> *** Questions/comments on
> ***
> - What's considered a "newline character" for the purpose of 
> ^$. matching?  \r? \n? \r\n? (which isn't a character, but a sequence)

I think x0A only. Users have to try quite hard to get any other sequence
through the XML parser.
> -  The additional meta-characters change what is considered a 
> "normal character" in the regular expression.  So in addition 
> to modifying the XML Schema quantifier production (4), you 
> also want to modify the Char production (10).

> I note in passing that the XML Schema spec appendix F contains two
> errors:  The definition of metacharacter omits the vertical 
> bar | (which is properly accounted for in the Char 
> production), while the Char production omits the curly brace 
> metacharacters { and } (which are properly accounted for in 
> the metacharacter definition).  Oops.
> Furthermore, the XML Schema regexp grammar allows for 
> expressions like "|" and "()|()".  This is possibly an error. 
>  (Both branches to the choice are allowed to be empty, 
> because branch ::= piece*.  Similarly, parentheses can wrap 
> the empty string.)
> - Because the XML Schema grammar for regexps is flawed, and 
> you're using only a small part of it unmodified anyway, it's 
> probably best to completely define your (corrected, modified) 
> regexp grammar here.

I'm reluctant to do this. Looking at the specs for regular expressions in
Perl, Java, and Schema shows how difficult it is to do it well; I think we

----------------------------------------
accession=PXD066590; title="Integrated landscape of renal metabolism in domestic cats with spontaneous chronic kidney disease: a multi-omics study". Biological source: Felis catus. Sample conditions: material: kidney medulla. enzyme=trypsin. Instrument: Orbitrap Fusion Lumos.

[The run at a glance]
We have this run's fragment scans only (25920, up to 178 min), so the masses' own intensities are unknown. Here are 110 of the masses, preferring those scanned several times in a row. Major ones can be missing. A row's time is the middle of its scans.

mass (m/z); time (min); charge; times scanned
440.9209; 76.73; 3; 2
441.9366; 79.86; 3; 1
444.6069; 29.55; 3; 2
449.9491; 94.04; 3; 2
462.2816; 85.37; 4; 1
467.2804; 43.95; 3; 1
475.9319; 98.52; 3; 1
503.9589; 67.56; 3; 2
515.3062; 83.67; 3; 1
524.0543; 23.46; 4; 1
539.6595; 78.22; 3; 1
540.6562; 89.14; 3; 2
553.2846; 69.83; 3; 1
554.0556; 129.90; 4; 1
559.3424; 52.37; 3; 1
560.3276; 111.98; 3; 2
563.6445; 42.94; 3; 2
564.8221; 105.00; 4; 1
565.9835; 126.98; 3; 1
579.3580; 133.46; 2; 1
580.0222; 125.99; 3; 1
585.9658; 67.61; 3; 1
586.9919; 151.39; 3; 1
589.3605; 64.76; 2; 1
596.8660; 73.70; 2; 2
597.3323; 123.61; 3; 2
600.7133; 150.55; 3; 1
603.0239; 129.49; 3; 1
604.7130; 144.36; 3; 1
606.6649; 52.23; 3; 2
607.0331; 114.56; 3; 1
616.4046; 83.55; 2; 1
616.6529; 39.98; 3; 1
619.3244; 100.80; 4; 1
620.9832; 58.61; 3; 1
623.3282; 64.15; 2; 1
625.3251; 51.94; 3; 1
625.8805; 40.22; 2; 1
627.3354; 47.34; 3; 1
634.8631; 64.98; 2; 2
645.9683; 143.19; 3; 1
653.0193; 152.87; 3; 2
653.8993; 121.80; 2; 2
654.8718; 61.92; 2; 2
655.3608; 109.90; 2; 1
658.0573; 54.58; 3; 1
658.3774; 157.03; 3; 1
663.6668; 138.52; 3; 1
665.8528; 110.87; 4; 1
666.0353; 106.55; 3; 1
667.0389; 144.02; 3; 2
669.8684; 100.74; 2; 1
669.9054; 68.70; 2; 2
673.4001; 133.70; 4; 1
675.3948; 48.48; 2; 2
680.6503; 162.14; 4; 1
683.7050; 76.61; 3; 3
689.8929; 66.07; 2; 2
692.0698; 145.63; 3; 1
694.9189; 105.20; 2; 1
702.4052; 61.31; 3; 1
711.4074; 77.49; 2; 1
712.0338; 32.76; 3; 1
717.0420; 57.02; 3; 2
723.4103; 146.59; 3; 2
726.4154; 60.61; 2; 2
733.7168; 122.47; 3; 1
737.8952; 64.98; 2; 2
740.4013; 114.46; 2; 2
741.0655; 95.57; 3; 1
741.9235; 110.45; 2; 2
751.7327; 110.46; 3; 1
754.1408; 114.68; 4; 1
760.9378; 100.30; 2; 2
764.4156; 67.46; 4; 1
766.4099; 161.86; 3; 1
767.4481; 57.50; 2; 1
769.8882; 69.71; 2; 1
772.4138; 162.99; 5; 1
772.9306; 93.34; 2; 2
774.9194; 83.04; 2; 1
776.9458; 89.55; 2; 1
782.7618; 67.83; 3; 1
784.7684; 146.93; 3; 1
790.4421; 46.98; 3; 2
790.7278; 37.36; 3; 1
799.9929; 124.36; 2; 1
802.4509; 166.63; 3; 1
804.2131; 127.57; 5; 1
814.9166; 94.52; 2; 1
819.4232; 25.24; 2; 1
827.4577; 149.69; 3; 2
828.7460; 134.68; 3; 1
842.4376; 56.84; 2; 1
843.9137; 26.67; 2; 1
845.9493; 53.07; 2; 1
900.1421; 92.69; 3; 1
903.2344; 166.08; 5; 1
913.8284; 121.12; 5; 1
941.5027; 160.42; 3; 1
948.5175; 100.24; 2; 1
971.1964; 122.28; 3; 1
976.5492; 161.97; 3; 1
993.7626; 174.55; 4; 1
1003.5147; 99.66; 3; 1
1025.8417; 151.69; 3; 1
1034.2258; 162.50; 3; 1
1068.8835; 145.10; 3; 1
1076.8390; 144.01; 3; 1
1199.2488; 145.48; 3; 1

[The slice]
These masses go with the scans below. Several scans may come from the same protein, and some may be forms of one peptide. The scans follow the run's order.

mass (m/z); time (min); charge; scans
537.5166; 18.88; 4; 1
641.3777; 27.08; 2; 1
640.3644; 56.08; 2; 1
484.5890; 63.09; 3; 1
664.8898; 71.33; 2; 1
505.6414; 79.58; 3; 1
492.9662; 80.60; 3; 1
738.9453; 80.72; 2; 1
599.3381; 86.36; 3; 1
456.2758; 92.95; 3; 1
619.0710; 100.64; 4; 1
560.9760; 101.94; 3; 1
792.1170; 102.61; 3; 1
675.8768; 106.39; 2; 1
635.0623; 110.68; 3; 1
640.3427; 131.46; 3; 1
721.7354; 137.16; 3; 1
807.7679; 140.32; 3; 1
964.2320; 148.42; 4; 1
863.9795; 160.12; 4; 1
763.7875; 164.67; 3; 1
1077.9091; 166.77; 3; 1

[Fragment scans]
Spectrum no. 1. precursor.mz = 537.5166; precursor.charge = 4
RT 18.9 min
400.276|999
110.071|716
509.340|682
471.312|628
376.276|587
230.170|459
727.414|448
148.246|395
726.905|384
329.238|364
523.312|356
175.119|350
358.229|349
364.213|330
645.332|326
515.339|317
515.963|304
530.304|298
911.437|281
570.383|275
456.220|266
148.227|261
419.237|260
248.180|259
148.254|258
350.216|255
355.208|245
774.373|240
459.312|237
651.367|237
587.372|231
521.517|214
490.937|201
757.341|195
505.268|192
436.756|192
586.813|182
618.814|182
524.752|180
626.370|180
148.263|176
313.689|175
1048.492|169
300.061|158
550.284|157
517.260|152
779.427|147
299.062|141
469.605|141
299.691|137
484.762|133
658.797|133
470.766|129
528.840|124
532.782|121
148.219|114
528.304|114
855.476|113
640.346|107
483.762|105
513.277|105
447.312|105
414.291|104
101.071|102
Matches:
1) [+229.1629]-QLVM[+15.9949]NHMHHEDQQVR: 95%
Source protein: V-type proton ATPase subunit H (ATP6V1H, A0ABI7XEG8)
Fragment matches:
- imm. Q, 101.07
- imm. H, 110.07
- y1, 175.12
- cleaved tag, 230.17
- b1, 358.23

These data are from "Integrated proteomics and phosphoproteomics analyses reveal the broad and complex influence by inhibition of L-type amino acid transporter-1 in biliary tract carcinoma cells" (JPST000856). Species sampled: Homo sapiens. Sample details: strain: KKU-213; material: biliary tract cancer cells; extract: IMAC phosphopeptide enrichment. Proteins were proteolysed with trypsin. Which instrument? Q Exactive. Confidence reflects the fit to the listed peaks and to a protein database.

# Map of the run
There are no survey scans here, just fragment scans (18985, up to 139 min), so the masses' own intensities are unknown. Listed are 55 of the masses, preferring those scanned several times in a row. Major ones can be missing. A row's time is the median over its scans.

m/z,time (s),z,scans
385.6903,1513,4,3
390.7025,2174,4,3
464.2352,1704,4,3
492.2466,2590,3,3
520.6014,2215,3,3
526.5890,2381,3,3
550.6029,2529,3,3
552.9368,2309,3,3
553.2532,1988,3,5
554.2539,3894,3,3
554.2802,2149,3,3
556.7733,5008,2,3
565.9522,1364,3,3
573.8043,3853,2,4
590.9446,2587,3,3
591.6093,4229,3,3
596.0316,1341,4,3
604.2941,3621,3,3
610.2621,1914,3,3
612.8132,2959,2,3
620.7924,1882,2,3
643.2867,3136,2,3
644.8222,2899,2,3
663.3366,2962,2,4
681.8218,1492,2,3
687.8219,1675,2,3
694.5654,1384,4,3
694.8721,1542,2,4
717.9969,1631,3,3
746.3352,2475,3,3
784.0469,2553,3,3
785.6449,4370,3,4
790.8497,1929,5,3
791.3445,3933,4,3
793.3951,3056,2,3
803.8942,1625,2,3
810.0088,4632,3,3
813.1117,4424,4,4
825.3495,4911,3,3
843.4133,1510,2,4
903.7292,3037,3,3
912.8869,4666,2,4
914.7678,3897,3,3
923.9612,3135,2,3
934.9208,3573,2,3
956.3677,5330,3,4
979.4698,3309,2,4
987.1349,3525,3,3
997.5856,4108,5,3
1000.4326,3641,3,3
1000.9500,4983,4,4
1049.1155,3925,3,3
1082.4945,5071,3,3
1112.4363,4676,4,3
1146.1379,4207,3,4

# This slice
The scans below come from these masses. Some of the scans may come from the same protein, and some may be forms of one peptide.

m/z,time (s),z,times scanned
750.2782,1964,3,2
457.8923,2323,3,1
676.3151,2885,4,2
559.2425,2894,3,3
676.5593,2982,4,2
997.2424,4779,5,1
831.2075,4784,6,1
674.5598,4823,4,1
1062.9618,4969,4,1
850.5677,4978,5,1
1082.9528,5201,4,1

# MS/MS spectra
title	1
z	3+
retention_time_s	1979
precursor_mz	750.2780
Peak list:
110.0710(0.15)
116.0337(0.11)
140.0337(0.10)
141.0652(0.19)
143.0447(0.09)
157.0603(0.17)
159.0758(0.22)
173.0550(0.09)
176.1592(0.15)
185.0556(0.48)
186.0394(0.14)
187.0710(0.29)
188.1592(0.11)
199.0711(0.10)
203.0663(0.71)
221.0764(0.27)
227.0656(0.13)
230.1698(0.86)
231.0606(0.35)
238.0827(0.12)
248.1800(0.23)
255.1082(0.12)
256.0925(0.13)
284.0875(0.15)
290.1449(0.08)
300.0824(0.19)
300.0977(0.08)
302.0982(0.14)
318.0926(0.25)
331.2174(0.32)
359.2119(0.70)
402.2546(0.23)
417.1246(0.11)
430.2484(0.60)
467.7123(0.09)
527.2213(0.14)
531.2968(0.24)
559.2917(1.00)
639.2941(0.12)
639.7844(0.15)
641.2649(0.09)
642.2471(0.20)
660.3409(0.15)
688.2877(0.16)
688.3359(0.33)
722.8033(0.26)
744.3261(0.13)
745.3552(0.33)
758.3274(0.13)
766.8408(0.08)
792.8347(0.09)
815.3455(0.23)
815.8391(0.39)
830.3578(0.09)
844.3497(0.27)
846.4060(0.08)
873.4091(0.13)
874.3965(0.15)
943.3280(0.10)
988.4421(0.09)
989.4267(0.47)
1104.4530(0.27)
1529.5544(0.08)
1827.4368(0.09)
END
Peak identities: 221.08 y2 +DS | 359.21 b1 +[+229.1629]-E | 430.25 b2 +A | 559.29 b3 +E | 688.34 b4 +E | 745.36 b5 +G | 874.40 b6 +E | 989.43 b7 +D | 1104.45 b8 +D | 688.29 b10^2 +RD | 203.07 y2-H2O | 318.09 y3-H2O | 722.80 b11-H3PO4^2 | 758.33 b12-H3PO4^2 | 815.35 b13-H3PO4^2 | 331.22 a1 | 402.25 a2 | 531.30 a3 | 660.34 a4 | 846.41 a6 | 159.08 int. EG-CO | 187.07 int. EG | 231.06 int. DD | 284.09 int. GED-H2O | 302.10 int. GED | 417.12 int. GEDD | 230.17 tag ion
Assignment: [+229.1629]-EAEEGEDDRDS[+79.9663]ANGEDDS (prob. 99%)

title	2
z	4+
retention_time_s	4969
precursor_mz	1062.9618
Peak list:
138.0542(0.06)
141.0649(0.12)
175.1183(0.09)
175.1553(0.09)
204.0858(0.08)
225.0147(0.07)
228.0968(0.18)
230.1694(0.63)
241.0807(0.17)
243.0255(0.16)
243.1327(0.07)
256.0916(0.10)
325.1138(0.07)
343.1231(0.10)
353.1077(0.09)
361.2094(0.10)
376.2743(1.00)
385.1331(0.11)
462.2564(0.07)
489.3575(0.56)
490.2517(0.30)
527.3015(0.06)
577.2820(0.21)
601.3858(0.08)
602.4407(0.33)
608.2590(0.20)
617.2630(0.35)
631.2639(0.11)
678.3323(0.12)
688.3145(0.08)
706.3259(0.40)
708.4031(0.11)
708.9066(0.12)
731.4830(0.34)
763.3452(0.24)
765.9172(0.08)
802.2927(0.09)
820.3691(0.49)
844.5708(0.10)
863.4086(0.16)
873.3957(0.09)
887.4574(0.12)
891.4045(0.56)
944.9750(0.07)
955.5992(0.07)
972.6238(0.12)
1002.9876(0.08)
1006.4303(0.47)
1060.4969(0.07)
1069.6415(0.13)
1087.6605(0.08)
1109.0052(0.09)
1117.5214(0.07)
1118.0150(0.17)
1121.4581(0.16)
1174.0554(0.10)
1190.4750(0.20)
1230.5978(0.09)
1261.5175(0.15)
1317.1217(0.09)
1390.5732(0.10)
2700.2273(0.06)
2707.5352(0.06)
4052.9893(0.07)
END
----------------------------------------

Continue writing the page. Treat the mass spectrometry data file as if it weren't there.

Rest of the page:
would be rather arrogant to assume we can do it better if we do it all
ourselves, and I would rather avoid the risk of creating accidental
differences from the XML Schema specification.
> -  "The effect of [reluctant quantifiers] is that the regular 
> expression matches the shortest possible substring 
> (consistent with the match as a whole succeeding)."  I think 
> this parenthetical statement should not be parenthetical, 
> because it significantly affects the behavior of the 
> reluctant quantifier.

Reasonable comment, though I think it's editorial.
> ***
> *** Questions/comments on 6.4.19
> ***
> - I suppose you know that the escaping rules differ for each 
> URI part? Section 2.4.2 of RFC 2396 might be illuminating.  
> I'm not sure
> escape-uri() is useful as-is.  Should probably be something 
> more along the lines of construct-uri(part1 string?, part2 
> string?, ...).

Yes, URI escaping is a highly fraught subject. But I think that the function
we have defined here will meet the common use cases.
> - Consider adding functions for XML entitization/de-entitization
> (suggested: entitize(string?) string? and unentitize(string?) 
> string?). I suppose I can cobble together the same 
> functionality by going through a dummy element constructor, 
> but I think this functionality is more central to XQuery than 
> URI escaping.

Sorry, what is "XML entitization" supposed to do?

Michael Kay
Received on Monday, 9 December 2002 12:57:55 UTC